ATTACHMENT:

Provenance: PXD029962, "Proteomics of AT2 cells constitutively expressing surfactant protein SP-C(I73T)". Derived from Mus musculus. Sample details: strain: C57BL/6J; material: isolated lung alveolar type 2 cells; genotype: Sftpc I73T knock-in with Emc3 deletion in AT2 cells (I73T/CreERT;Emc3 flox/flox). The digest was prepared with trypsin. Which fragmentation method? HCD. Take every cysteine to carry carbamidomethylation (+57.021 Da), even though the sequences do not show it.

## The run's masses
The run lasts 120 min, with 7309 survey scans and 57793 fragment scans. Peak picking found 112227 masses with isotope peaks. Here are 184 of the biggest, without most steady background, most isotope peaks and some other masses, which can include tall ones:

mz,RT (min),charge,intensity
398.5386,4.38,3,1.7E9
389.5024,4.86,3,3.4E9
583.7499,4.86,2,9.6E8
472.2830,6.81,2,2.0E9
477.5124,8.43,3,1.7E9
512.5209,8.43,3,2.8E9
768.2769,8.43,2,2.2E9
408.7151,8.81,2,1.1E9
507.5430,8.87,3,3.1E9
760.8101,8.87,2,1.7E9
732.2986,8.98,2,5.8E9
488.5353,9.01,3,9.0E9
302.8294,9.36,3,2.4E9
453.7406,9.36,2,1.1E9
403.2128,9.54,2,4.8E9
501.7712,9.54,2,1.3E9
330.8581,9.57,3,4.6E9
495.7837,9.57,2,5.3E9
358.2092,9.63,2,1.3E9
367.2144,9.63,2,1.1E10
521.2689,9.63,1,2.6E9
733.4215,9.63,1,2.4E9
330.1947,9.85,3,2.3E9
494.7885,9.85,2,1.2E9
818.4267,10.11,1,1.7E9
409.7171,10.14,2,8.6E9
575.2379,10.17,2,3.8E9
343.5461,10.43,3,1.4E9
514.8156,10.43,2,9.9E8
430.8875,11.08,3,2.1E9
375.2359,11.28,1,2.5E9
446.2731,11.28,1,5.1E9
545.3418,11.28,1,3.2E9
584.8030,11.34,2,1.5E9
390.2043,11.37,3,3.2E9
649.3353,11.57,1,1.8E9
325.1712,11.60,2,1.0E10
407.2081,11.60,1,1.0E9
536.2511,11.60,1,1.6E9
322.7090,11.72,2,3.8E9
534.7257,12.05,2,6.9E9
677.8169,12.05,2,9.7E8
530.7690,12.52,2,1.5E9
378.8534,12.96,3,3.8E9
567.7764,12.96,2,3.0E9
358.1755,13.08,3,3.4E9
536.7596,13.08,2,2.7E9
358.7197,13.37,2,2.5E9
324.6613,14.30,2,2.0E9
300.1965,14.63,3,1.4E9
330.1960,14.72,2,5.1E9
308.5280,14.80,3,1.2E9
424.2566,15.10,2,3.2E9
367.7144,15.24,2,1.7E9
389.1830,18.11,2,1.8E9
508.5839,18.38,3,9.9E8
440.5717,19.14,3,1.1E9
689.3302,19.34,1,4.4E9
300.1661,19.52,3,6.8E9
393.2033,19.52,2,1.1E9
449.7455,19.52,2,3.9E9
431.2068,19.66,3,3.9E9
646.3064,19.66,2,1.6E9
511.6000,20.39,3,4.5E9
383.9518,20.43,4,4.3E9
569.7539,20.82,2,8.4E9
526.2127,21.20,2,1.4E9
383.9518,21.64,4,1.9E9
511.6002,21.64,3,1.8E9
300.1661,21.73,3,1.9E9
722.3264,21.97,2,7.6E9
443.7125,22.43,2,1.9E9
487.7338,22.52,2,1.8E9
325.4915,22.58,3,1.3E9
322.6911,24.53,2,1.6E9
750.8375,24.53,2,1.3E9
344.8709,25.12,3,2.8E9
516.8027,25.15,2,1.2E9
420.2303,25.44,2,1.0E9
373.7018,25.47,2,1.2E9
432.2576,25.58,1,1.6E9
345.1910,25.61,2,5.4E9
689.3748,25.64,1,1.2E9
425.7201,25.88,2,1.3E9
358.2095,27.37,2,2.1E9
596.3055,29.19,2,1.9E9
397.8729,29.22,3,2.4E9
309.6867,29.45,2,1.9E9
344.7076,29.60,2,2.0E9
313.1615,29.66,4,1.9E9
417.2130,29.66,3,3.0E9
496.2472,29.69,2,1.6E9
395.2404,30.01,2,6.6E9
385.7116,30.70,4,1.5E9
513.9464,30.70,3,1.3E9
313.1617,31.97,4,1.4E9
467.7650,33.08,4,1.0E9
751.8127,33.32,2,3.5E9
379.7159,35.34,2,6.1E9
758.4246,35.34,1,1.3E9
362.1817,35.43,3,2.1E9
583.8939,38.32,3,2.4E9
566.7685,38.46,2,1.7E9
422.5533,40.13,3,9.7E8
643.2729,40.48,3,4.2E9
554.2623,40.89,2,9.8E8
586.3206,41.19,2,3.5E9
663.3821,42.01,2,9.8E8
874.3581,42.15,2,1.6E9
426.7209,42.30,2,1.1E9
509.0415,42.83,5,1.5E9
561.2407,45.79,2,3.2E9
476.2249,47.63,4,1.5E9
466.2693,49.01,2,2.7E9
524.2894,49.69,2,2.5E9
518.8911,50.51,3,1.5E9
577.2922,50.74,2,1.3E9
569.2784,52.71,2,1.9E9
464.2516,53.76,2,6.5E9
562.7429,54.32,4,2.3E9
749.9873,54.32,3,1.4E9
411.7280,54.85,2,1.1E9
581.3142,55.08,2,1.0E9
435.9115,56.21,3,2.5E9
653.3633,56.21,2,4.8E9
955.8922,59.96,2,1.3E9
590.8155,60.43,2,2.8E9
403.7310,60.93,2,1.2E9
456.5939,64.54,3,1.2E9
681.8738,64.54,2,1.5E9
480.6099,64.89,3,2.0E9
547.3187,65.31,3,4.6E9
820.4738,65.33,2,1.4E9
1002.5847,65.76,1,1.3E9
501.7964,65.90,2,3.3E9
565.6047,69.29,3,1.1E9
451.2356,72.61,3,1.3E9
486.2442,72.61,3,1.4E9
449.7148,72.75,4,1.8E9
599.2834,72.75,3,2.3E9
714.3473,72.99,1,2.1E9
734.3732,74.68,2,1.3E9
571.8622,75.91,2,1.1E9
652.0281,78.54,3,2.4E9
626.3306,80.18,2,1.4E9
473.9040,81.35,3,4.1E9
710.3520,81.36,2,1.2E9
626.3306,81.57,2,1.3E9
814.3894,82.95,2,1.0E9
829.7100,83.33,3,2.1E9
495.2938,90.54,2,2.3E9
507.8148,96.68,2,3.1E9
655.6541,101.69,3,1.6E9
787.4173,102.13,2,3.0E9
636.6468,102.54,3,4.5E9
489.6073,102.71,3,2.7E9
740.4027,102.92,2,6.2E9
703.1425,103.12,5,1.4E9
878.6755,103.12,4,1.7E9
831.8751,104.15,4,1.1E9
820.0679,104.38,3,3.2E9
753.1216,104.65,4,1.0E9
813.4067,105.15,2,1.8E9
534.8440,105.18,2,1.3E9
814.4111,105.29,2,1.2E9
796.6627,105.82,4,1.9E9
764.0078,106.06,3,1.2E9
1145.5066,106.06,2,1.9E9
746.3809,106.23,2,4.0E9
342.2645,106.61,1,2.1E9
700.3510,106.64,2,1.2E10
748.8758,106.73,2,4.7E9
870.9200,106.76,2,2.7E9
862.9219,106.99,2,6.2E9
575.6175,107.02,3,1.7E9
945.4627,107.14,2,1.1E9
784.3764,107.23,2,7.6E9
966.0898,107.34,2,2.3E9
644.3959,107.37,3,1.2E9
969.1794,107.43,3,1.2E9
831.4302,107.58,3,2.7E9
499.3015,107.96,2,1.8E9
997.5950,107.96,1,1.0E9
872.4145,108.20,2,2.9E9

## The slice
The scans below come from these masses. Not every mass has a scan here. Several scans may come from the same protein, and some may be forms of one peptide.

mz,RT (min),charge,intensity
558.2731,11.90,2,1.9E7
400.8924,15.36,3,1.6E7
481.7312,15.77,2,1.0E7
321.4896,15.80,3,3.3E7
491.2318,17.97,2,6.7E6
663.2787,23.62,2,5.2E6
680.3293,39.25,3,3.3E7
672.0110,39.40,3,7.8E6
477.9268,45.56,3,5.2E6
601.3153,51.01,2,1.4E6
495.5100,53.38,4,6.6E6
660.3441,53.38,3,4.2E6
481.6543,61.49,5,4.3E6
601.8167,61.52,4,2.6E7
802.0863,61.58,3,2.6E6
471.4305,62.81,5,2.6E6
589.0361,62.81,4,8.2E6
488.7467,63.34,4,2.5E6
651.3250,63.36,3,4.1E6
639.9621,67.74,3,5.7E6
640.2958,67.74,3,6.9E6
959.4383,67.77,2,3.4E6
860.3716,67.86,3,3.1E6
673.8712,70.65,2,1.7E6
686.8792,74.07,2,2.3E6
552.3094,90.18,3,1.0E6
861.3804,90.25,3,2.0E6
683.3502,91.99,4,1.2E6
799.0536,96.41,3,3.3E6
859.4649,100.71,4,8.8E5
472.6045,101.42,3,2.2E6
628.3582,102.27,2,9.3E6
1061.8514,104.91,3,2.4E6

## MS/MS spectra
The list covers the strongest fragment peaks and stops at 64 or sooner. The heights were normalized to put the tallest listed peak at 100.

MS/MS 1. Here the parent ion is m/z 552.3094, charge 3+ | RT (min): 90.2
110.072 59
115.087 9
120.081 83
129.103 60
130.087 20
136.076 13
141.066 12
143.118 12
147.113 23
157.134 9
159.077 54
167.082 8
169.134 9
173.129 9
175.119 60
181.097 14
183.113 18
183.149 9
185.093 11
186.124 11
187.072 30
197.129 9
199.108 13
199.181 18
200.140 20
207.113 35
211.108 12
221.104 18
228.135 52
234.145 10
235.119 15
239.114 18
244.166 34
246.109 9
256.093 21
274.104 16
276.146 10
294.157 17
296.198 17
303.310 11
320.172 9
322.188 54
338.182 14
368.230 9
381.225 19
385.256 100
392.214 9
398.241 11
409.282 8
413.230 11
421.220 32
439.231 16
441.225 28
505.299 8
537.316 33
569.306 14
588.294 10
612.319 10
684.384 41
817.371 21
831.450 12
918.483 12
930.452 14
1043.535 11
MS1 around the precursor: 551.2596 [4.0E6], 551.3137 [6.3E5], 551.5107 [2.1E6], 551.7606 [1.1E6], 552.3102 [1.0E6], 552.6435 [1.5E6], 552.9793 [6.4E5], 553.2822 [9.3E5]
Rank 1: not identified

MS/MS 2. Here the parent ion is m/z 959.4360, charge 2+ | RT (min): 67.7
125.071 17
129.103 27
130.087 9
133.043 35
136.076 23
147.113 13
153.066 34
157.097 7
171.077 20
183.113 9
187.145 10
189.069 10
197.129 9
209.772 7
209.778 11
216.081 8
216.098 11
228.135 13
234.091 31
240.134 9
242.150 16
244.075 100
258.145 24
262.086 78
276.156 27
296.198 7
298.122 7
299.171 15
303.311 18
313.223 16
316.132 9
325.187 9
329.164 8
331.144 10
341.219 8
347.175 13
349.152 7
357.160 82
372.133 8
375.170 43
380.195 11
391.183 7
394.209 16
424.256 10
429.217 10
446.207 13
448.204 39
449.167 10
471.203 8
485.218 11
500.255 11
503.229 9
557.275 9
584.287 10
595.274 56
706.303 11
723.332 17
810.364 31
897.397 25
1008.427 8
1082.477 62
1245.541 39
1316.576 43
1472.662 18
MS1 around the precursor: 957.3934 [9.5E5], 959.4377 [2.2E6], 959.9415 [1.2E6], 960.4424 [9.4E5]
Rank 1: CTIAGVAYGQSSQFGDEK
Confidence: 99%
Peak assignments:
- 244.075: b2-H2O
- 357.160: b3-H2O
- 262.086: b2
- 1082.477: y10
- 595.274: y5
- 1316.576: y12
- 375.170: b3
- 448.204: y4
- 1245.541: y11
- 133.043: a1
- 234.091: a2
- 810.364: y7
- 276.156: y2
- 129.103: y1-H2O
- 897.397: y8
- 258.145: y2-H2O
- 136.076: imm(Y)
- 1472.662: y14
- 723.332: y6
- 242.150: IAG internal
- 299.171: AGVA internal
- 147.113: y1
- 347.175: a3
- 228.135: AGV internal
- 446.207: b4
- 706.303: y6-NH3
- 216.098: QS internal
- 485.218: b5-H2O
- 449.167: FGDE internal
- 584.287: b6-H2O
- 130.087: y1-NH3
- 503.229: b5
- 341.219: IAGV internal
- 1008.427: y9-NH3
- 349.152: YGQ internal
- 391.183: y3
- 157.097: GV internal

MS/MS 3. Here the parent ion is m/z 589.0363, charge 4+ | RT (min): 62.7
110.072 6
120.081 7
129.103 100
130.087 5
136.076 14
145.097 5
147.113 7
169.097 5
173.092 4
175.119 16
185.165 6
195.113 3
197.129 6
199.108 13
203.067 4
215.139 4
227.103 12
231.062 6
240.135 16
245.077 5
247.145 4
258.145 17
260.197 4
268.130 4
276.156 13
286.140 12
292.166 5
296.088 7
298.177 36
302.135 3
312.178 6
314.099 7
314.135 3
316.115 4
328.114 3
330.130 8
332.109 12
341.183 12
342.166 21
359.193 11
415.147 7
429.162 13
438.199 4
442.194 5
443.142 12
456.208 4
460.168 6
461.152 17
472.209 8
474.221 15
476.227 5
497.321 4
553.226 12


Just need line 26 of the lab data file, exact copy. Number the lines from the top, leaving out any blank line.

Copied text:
733.4215,9.63,1,2.4E9